Thursday, August 07, 2008
Time to fight...
B-Double created the "I support Mark Steyn" button to show our solidarity with Mr. Steyn and his fight against the various Human Rights Commission, and I have been following the trials and tribulations of Ezra Levant.
I haven't contributed anything on this topic, because I believe that others are expressing their distaste for this sort of totalitarian censorship much better than I.
However, I believe in freedom of expression and I believe that I have the right to offend.
I also believe that I should stand up and be counted among those who think we should
Fire. Them. All.
I don't agree with Q on this one. Sure, I'm for free speech and the right to offend. No question. However, I don't think the Human Rights Commissions are useless in and of themselves. They have a purpose when there are obvious violation of human rights, discrimination, racism and the like. However, the way things are right now the provincial and federal HRCs have become an incestuous club that is rapidly expanding its activities beyond its original mandate.
Reform is needed.
I actually like the proposals put forward a few weeks ago by B'nai Brith, which - if the House of Commons has any interest in making these Commissions work - should be adopted immediately.
Some of the highlights:
- Commissions cannot become avenues of harassment in which complaints are simultaneously made in several jurisdictions;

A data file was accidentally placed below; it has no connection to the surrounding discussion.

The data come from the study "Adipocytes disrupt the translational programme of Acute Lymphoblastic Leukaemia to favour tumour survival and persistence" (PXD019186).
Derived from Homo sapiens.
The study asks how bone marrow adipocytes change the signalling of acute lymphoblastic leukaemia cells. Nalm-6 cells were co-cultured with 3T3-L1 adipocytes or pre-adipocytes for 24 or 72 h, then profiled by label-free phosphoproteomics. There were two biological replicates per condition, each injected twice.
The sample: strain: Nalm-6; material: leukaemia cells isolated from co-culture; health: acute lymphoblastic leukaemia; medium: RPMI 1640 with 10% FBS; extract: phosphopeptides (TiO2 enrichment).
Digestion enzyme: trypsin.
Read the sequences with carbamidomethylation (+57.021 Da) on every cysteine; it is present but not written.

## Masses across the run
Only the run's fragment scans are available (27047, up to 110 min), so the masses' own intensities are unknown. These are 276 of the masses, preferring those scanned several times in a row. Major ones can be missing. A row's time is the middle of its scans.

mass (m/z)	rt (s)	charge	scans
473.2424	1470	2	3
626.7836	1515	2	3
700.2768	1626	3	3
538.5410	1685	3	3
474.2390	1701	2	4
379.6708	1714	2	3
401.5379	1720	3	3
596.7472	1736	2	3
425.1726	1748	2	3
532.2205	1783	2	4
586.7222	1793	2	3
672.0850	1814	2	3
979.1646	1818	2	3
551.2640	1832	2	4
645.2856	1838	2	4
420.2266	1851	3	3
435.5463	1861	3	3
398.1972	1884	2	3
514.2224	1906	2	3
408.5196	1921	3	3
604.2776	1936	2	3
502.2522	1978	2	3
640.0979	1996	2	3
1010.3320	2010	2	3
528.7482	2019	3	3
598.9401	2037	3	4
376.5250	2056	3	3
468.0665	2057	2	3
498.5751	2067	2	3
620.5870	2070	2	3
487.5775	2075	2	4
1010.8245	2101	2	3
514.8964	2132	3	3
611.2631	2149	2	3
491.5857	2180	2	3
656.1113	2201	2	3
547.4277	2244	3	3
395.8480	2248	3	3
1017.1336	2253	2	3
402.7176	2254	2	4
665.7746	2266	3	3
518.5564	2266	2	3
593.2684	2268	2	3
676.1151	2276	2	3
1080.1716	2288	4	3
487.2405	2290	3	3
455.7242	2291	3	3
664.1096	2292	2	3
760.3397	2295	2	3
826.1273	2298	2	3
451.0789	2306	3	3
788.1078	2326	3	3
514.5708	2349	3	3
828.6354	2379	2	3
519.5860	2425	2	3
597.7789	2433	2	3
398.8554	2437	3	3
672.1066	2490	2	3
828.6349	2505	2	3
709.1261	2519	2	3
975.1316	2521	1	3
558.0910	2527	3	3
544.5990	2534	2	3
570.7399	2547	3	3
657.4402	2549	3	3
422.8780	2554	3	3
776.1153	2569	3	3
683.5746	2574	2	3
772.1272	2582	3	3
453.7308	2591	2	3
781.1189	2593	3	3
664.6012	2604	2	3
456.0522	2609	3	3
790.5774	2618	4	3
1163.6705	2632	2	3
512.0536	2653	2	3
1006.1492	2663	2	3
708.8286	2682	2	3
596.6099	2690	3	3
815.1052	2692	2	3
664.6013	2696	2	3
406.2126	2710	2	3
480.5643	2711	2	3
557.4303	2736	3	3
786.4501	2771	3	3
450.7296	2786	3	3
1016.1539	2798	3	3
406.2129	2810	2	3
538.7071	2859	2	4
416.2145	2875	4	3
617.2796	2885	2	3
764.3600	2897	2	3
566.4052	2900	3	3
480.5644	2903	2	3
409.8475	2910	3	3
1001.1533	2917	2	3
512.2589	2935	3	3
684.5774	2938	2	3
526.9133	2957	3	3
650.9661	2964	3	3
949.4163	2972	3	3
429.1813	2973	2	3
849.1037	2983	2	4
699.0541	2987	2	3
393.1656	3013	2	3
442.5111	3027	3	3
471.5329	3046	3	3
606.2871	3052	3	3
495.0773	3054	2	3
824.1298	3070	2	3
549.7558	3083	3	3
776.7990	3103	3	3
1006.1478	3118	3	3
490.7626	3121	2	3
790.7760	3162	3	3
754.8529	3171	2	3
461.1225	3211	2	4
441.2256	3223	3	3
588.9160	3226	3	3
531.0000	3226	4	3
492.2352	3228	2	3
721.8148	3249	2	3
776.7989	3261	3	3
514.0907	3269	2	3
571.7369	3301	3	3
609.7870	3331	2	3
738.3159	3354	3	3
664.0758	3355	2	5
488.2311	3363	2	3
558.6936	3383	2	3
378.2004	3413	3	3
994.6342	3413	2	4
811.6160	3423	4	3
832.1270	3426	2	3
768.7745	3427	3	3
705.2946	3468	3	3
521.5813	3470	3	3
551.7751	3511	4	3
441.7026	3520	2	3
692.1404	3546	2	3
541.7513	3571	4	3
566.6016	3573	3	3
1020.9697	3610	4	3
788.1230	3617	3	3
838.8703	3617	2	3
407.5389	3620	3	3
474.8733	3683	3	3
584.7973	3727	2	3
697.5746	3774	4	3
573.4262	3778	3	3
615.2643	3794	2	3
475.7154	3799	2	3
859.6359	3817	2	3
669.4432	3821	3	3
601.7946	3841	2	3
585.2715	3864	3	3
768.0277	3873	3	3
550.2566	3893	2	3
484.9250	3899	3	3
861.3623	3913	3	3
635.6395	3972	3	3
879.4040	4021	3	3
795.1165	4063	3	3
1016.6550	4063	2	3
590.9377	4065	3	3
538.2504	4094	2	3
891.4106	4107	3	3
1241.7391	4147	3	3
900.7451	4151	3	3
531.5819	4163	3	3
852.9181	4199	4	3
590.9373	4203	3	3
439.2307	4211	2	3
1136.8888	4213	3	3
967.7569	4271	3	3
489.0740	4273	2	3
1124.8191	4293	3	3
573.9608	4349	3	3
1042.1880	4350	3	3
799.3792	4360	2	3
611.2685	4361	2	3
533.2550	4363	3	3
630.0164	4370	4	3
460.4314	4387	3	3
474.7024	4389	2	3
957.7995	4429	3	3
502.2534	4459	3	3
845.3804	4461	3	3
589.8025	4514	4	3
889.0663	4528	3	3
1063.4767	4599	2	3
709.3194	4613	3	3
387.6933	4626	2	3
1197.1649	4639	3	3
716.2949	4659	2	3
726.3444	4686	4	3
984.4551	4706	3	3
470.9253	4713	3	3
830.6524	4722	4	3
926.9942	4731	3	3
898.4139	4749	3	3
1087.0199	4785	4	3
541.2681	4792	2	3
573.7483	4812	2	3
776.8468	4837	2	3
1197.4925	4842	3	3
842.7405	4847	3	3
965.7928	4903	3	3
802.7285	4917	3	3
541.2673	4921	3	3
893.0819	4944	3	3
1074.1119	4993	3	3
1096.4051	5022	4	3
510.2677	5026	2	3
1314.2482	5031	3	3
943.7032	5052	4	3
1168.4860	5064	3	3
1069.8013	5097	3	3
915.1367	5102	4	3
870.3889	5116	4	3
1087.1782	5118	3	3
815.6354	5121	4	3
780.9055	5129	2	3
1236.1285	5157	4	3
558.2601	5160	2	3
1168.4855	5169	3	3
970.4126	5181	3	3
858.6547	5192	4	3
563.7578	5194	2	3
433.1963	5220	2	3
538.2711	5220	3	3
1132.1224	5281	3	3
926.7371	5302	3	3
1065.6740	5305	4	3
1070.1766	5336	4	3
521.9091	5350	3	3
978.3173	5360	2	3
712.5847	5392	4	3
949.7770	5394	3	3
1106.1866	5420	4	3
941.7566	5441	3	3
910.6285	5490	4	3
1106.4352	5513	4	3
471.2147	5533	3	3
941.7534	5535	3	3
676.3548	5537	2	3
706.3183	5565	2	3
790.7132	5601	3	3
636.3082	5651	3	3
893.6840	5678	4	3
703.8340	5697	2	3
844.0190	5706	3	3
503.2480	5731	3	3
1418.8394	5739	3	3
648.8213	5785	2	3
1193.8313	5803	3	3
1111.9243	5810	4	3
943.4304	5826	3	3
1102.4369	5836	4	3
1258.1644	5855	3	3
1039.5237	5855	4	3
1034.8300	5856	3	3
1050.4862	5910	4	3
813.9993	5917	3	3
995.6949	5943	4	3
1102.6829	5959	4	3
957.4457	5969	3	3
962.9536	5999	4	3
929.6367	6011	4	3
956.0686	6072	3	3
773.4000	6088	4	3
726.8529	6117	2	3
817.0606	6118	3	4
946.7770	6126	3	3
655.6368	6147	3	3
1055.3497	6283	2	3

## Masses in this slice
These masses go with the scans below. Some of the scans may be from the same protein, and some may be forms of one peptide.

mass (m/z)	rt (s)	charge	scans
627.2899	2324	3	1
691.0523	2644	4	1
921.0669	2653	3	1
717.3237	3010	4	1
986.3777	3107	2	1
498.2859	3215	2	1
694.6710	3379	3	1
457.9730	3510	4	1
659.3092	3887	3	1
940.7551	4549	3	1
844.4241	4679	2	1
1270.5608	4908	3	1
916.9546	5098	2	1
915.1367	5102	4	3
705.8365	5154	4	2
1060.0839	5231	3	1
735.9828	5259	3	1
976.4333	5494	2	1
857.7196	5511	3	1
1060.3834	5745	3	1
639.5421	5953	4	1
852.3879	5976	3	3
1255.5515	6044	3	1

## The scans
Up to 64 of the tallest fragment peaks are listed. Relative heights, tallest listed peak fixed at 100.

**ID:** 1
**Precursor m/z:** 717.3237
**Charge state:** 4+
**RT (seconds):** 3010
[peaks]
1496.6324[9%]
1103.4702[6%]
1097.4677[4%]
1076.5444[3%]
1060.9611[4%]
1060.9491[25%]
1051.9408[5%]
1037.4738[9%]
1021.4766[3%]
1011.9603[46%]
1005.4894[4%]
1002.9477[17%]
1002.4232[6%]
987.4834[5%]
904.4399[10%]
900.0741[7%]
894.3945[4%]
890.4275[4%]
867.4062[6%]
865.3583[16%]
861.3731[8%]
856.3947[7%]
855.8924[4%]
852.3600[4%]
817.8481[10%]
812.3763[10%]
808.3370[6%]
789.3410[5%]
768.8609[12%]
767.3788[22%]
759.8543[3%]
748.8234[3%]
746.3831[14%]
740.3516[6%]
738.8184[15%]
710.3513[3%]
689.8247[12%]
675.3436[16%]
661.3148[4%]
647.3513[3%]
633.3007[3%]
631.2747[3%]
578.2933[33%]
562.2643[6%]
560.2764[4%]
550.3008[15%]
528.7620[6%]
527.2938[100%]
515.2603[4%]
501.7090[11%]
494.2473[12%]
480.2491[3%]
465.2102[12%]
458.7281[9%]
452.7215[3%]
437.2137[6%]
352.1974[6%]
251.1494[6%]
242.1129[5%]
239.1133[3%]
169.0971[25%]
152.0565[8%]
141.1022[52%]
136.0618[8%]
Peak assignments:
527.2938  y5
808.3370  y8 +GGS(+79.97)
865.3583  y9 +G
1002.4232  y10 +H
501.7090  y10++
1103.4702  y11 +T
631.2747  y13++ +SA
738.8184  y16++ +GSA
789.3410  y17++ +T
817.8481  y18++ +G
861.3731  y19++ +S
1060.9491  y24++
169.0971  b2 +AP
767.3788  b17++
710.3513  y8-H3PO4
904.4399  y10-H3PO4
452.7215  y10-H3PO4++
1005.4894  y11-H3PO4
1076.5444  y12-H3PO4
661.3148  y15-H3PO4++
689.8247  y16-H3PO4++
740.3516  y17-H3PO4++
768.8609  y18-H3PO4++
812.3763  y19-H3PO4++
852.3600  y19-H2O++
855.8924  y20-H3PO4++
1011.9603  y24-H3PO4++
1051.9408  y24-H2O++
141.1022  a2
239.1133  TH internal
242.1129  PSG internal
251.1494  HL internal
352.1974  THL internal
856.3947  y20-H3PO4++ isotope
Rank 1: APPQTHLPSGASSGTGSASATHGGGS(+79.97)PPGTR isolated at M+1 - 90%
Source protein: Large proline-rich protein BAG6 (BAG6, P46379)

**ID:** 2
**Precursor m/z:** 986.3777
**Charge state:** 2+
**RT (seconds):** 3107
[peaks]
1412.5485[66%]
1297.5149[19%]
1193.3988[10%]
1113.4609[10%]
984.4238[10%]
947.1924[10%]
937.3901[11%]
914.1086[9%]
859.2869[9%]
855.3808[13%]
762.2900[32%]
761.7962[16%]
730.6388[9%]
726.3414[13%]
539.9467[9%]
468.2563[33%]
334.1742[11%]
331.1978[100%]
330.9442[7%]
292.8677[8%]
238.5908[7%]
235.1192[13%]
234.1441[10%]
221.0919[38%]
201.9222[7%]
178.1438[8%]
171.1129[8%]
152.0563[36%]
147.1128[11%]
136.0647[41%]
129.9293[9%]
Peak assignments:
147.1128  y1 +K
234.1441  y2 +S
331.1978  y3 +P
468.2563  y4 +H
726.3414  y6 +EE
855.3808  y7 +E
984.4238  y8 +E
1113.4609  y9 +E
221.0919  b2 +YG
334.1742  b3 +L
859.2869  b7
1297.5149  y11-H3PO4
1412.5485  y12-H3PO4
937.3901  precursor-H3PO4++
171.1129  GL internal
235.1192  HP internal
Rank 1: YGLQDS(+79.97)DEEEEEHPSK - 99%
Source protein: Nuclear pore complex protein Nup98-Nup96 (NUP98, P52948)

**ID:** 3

- Investigators must be rigourously trained to always be able to distinguish between hate and protected political speech; and
- Costs must be levied against those whose clear aim is to abuse the system by launching attacks designed to harass bona fide respondents.
I would also add that they need clearly defined rules of evidence, which is something the Macleans/Steyn show trial clearly lacked.
If they continue to be a kangaroo court for sock puppets to run to every time they don't get a 4,500 word article and cover art published, then they need to be scrapped. But if the HRC can run itself more like an actual court, then they can be an effective tool against racism and prejudice.
Q keeps it going:
I am not adverse to reform. My feeling is that the culture of the current crop of HRCs will prevent meaningful reform.
Should such reform be undertaken, I stand by the Fire. Them. All. approach and start again from scratch.
I would say, however, that the reforms being proposed above are covered in normal legislation and do not require a separate tribunal to deal with.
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